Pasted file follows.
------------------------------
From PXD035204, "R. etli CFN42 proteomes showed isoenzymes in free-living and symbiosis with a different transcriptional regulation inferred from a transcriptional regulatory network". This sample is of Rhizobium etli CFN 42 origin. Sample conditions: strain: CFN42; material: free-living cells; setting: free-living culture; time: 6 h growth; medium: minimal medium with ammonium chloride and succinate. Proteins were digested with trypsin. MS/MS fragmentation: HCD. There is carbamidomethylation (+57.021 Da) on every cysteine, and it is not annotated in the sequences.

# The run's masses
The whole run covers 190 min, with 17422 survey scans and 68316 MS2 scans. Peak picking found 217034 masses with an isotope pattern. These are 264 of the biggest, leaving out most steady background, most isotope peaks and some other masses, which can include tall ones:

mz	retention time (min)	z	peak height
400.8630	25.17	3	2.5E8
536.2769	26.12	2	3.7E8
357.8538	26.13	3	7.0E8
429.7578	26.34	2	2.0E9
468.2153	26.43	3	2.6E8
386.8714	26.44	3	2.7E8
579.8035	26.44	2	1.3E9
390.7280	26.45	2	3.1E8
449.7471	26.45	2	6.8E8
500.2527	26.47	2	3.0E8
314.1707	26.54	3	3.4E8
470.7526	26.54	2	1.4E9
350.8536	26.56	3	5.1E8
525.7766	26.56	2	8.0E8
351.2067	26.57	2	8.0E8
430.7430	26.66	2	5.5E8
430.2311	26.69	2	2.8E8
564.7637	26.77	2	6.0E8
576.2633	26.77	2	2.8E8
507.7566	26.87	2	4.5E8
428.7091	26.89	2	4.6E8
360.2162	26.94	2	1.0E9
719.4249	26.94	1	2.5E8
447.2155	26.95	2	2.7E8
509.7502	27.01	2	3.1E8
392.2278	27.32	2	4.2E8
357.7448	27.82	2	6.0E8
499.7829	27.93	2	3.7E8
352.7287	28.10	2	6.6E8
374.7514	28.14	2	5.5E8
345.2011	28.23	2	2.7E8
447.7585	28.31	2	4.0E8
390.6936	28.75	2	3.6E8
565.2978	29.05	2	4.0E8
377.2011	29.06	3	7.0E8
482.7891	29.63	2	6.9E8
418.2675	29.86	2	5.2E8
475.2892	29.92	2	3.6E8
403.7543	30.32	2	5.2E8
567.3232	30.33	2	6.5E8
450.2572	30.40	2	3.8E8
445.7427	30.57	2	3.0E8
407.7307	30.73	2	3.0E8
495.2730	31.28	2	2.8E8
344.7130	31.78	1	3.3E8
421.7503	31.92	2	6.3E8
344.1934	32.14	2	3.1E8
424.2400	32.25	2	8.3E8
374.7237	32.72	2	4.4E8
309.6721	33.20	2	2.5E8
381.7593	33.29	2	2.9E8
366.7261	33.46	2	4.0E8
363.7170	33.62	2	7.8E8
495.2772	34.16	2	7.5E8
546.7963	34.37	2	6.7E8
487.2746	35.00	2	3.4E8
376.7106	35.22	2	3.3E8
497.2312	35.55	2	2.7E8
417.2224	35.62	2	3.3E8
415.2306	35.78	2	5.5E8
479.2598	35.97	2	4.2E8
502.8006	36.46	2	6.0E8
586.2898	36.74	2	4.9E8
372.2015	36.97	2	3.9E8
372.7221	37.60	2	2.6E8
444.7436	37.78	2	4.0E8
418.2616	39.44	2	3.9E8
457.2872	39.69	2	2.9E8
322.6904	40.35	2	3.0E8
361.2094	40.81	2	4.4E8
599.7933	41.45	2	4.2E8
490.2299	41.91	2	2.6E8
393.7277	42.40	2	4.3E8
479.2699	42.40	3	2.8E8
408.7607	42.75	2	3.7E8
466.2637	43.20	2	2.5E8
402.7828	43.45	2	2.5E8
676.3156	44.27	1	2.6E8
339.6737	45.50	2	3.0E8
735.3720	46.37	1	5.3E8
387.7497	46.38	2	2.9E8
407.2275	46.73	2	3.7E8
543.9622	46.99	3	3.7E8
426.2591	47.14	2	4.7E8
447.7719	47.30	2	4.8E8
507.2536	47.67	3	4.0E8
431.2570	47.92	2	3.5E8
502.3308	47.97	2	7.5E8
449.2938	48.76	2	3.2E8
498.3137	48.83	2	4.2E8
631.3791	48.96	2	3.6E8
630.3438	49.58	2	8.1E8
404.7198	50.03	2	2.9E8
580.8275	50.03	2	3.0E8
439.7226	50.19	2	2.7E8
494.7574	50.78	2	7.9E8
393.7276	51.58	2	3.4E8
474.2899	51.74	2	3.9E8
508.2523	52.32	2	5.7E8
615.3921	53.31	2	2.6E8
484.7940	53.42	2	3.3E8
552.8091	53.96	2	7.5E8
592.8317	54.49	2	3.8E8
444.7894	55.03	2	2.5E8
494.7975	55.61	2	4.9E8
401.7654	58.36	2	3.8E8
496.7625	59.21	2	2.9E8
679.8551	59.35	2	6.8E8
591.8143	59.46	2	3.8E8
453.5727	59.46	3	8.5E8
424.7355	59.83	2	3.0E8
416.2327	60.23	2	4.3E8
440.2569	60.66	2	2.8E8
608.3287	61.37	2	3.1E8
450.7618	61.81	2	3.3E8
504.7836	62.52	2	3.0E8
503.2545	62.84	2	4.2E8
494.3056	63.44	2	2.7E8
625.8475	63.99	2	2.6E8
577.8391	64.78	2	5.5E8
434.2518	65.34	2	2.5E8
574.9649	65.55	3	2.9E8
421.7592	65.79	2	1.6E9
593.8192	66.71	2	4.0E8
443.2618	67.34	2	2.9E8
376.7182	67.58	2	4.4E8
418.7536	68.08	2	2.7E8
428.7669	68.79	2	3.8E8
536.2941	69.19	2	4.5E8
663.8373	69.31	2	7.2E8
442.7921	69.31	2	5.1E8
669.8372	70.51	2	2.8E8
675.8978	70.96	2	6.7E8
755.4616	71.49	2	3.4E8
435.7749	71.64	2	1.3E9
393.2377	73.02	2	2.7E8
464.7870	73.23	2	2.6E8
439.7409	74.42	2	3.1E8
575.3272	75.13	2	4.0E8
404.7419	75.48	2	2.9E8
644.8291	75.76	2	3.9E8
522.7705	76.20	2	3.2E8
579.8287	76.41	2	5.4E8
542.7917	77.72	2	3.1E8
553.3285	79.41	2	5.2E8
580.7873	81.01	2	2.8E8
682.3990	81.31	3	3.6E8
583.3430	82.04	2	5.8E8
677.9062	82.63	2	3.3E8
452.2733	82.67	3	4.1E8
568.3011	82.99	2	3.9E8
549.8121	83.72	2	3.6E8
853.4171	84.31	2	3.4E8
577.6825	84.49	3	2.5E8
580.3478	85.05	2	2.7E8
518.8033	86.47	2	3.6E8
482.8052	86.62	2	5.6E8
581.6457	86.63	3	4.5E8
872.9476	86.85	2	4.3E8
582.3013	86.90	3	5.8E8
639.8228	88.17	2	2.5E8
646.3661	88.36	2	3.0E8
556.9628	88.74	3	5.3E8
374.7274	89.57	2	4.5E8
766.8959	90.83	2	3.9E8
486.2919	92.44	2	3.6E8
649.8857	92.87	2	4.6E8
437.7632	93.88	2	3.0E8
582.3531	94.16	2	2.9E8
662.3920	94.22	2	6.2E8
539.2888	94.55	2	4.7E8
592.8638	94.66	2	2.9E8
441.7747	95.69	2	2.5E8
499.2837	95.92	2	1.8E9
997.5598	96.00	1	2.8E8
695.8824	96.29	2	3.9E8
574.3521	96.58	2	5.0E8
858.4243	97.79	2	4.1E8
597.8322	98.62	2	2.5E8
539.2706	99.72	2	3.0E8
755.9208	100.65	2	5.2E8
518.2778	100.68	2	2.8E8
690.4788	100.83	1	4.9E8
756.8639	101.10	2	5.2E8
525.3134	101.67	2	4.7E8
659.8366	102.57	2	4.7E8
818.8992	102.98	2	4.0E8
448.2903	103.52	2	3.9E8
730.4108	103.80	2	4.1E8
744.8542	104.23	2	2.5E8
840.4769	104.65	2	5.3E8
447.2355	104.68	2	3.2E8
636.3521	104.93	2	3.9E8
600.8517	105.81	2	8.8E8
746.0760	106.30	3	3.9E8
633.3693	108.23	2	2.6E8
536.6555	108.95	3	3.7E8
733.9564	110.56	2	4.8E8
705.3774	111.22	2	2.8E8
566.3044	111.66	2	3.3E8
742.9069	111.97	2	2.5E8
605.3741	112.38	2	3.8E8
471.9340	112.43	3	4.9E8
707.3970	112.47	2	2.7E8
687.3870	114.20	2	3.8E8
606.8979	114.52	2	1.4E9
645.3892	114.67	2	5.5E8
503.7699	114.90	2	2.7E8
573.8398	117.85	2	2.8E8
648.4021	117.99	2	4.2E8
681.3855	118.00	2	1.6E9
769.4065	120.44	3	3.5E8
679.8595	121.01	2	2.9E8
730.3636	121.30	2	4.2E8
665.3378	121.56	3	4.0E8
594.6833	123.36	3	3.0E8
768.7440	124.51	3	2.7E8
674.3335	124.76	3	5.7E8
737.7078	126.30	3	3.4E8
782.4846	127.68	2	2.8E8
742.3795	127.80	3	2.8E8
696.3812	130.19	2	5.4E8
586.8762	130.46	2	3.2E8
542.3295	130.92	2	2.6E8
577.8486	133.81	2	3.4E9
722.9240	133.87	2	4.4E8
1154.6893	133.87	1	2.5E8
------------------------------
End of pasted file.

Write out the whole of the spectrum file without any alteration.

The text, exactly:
From PXD035204, "R. etli CFN42 proteomes showed isoenzymes in free-living and symbiosis with a different transcriptional regulation inferred from a transcriptional regulatory network". This sample is of Rhizobium etli CFN 42 origin. Sample conditions: strain: CFN42; material: free-living cells; setting: free-living culture; time: 6 h growth; medium: minimal medium with ammonium chloride and succinate. Proteins were digested with trypsin. MS/MS fragmentation: HCD. There is carbamidomethylation (+57.021 Da) on every cysteine, and it is not annotated in the sequences.

# The run's masses
The whole run covers 190 min, with 17422 survey scans and 68316 MS2 scans. Peak picking found 217034 masses with an isotope pattern. These are 264 of the biggest, leaving out most steady background, most isotope peaks and some other masses, which can include tall ones:

mz	retention time (min)	z	peak height
400.8630	25.17	3	2.5E8
536.2769	26.12	2	3.7E8
357.8538	26.13	3	7.0E8
429.7578	26.34	2	2.0E9
468.2153	26.43	3	2.6E8
386.8714	26.44	3	2.7E8
579.8035	26.44	2	1.3E9
390.7280	26.45	2	3.1E8
449.7471	26.45	2	6.8E8
500.2527	26.47	2	3.0E8
314.1707	26.54	3	3.4E8
470.7526	26.54	2	1.4E9
350.8536	26.56	3	5.1E8
525.7766	26.56	2	8.0E8
351.2067	26.57	2	8.0E8
430.7430	26.66	2	5.5E8
430.2311	26.69	2	2.8E8
564.7637	26.77	2	6.0E8
576.2633	26.77	2	2.8E8
507.7566	26.87	2	4.5E8
428.7091	26.89	2	4.6E8
360.2162	26.94	2	1.0E9
719.4249	26.94	1	2.5E8
447.2155	26.95	2	2.7E8
509.7502	27.01	2	3.1E8
392.2278	27.32	2	4.2E8
357.7448	27.82	2	6.0E8
499.7829	27.93	2	3.7E8
352.7287	28.10	2	6.6E8
374.7514	28.14	2	5.5E8
345.2011	28.23	2	2.7E8
447.7585	28.31	2	4.0E8
390.6936	28.75	2	3.6E8
565.2978	29.05	2	4.0E8
377.2011	29.06	3	7.0E8
482.7891	29.63	2	6.9E8
418.2675	29.86	2	5.2E8
475.2892	29.92	2	3.6E8
403.7543	30.32	2	5.2E8
567.3232	30.33	2	6.5E8
450.2572	30.40	2	3.8E8
445.7427	30.57	2	3.0E8
407.7307	30.73	2	3.0E8
495.2730	31.28	2	2.8E8
344.7130	31.78	1	3.3E8
421.7503	31.92	2	6.3E8
344.1934	32.14	2	3.1E8
424.2400	32.25	2	8.3E8
374.7237	32.72	2	4.4E8
309.6721	33.20	2	2.5E8
381.7593	33.29	2	2.9E8
366.7261	33.46	2	4.0E8
363.7170	33.62	2	7.8E8
495.2772	34.16	2	7.5E8
546.7963	34.37	2	6.7E8
487.2746	35.00	2	3.4E8
376.7106	35.22	2	3.3E8
497.2312	35.55	2	2.7E8
417.2224	35.62	2	3.3E8
415.2306	35.78	2	5.5E8
479.2598	35.97	2	4.2E8
502.8006	36.46	2	6.0E8
586.2898	36.74	2	4.9E8
372.2015	36.97	2	3.9E8
372.7221	37.60	2	2.6E8
444.7436	37.78	2	4.0E8
418.2616	39.44	2	3.9E8
457.2872	39.69	2	2.9E8
322.6904	40.35	2	3.0E8
361.2094	40.81	2	4.4E8
599.7933	41.45	2	4.2E8
490.2299	41.91	2	2.6E8
393.7277	42.40	2	4.3E8
479.2699	42.40	3	2.8E8
408.7607	42.75	2	3.7E8
466.2637	43.20	2	2.5E8
402.7828	43.45	2	2.5E8
676.3156	44.27	1	2.6E8
339.6737	45.50	2	3.0E8
735.3720	46.37	1	5.3E8
387.7497	46.38	2	2.9E8
407.2275	46.73	2	3.7E8
543.9622	46.99	3	3.7E8
426.2591	47.14	2	4.7E8
447.7719	47.30	2	4.8E8
507.2536	47.67	3	4.0E8
431.2570	47.92	2	3.5E8
502.3308	47.97	2	7.5E8
449.2938	48.76	2	3.2E8
498.3137	48.83	2	4.2E8
631.3791	48.96	2	3.6E8
630.3438	49.58	2	8.1E8
404.7198	50.03	2	2.9E8
580.8275	50.03	2	3.0E8
439.7226	50.19	2	2.7E8
494.7574	50.78	2	7.9E8
393.7276	51.58	2	3.4E8
474.2899	51.74	2	3.9E8
508.2523	52.32	2	5.7E8
615.3921	53.31	2	2.6E8
484.7940	53.42	2	3.3E8
552.8091	53.96	2	7.5E8
592.8317	54.49	2	3.8E8
444.7894	55.03	2	2.5E8
494.7975	55.61	2	4.9E8
401.7654	58.36	2	3.8E8
496.7625	59.21	2	2.9E8
679.8551	59.35	2	6.8E8
591.8143	59.46	2	3.8E8
453.5727	59.46	3	8.5E8
424.7355	59.83	2	3.0E8
416.2327	60.23	2	4.3E8
440.2569	60.66	2	2.8E8
608.3287	61.37	2	3.1E8
450.7618	61.81	2	3.3E8
504.7836	62.52	2	3.0E8
503.2545	62.84	2	4.2E8
494.3056	63.44	2	2.7E8
625.8475	63.99	2	2.6E8
577.8391	64.78	2	5.5E8
434.2518	65.34	2	2.5E8
574.9649	65.55	3	2.9E8
421.7592	65.79	2	1.6E9
593.8192	66.71	2	4.0E8
443.2618	67.34	2	2.9E8
376.7182	67.58	2	4.4E8
418.7536	68.08	2	2.7E8
428.7669	68.79	2	3.8E8
536.2941	69.19	2	4.5E8
663.8373	69.31	2	7.2E8
442.7921	69.31	2	5.1E8
669.8372	70.51	2	2.8E8
675.8978	70.96	2	6.7E8
755.4616	71.49	2	3.4E8
435.7749	71.64	2	1.3E9
393.2377	73.02	2	2.7E8
464.7870	73.23	2	2.6E8
439.7409	74.42	2	3.1E8
575.3272	75.13	2	4.0E8
404.7419	75.48	2	2.9E8
644.8291	75.76	2	3.9E8
522.7705	76.20	2	3.2E8
579.8287	76.41	2	5.4E8
542.7917	77.72	2	3.1E8
553.3285	79.41	2	5.2E8
580.7873	81.01	2	2.8E8
682.3990	81.31	3	3.6E8
583.3430	82.04	2	5.8E8
677.9062	82.63	2	3.3E8
452.2733	82.67	3	4.1E8
568.3011	82.99	2	3.9E8
549.8121	83.72	2	3.6E8
853.4171	84.31	2	3.4E8
577.6825	84.49	3	2.5E8
580.3478	85.05	2	2.7E8
518.8033	86.47	2	3.6E8
482.8052	86.62	2	5.6E8
581.6457	86.63	3	4.5E8
872.9476	86.85	2	4.3E8
582.3013	86.90	3	5.8E8
639.8228	88.17	2	2.5E8
646.3661	88.36	2	3.0E8
556.9628	88.74	3	5.3E8
374.7274	89.57	2	4.5E8
766.8959	90.83	2	3.9E8
486.2919	92.44	2	3.6E8
649.8857	92.87	2	4.6E8
437.7632	93.88	2	3.0E8
582.3531	94.16	2	2.9E8
662.3920	94.22	2	6.2E8
539.2888	94.55	2	4.7E8
592.8638	94.66	2	2.9E8
441.7747	95.69	2	2.5E8
499.2837	95.92	2	1.8E9
997.5598	96.00	1	2.8E8
695.8824	96.29	2	3.9E8
574.3521	96.58	2	5.0E8
858.4243	97.79	2	4.1E8
597.8322	98.62	2	2.5E8
539.2706	99.72	2	3.0E8
755.9208	100.65	2	5.2E8
518.2778	100.68	2	2.8E8
690.4788	100.83	1	4.9E8
756.8639	101.10	2	5.2E8
525.3134	101.67	2	4.7E8
659.8366	102.57	2	4.7E8
818.8992	102.98	2	4.0E8
448.2903	103.52	2	3.9E8
730.4108	103.80	2	4.1E8
744.8542	104.23	2	2.5E8
840.4769	104.65	2	5.3E8
447.2355	104.68	2	3.2E8
636.3521	104.93	2	3.9E8
600.8517	105.81	2	8.8E8
746.0760	106.30	3	3.9E8
633.3693	108.23	2	2.6E8
536.6555	108.95	3	3.7E8
733.9564	110.56	2	4.8E8
705.3774	111.22	2	2.8E8
566.3044	111.66	2	3.3E8
742.9069	111.97	2	2.5E8
605.3741	112.38	2	3.8E8
471.9340	112.43	3	4.9E8
707.3970	112.47	2	2.7E8
687.3870	114.20	2	3.8E8
606.8979	114.52	2	1.4E9
645.3892	114.67	2	5.5E8
503.7699	114.90	2	2.7E8
573.8398	117.85	2	2.8E8
648.4021	117.99	2	4.2E8
681.3855	118.00	2	1.6E9
769.4065	120.44	3	3.5E8
679.8595	121.01	2	2.9E8
730.3636	121.30	2	4.2E8
665.3378	121.56	3	4.0E8
594.6833	123.36	3	3.0E8
768.7440	124.51	3	2.7E8
674.3335	124.76	3	5.7E8
737.7078	126.30	3	3.4E8
782.4846	127.68	2	2.8E8
742.3795	127.80	3	2.8E8
696.3812	130.19	2	5.4E8
586.8762	130.46	2	3.2E8
542.3295	130.92	2	2.6E8
577.8486	133.81	2	3.4E9
722.9240	133.87	2	4.4E8
1154.6893	133.87	1	2.5E8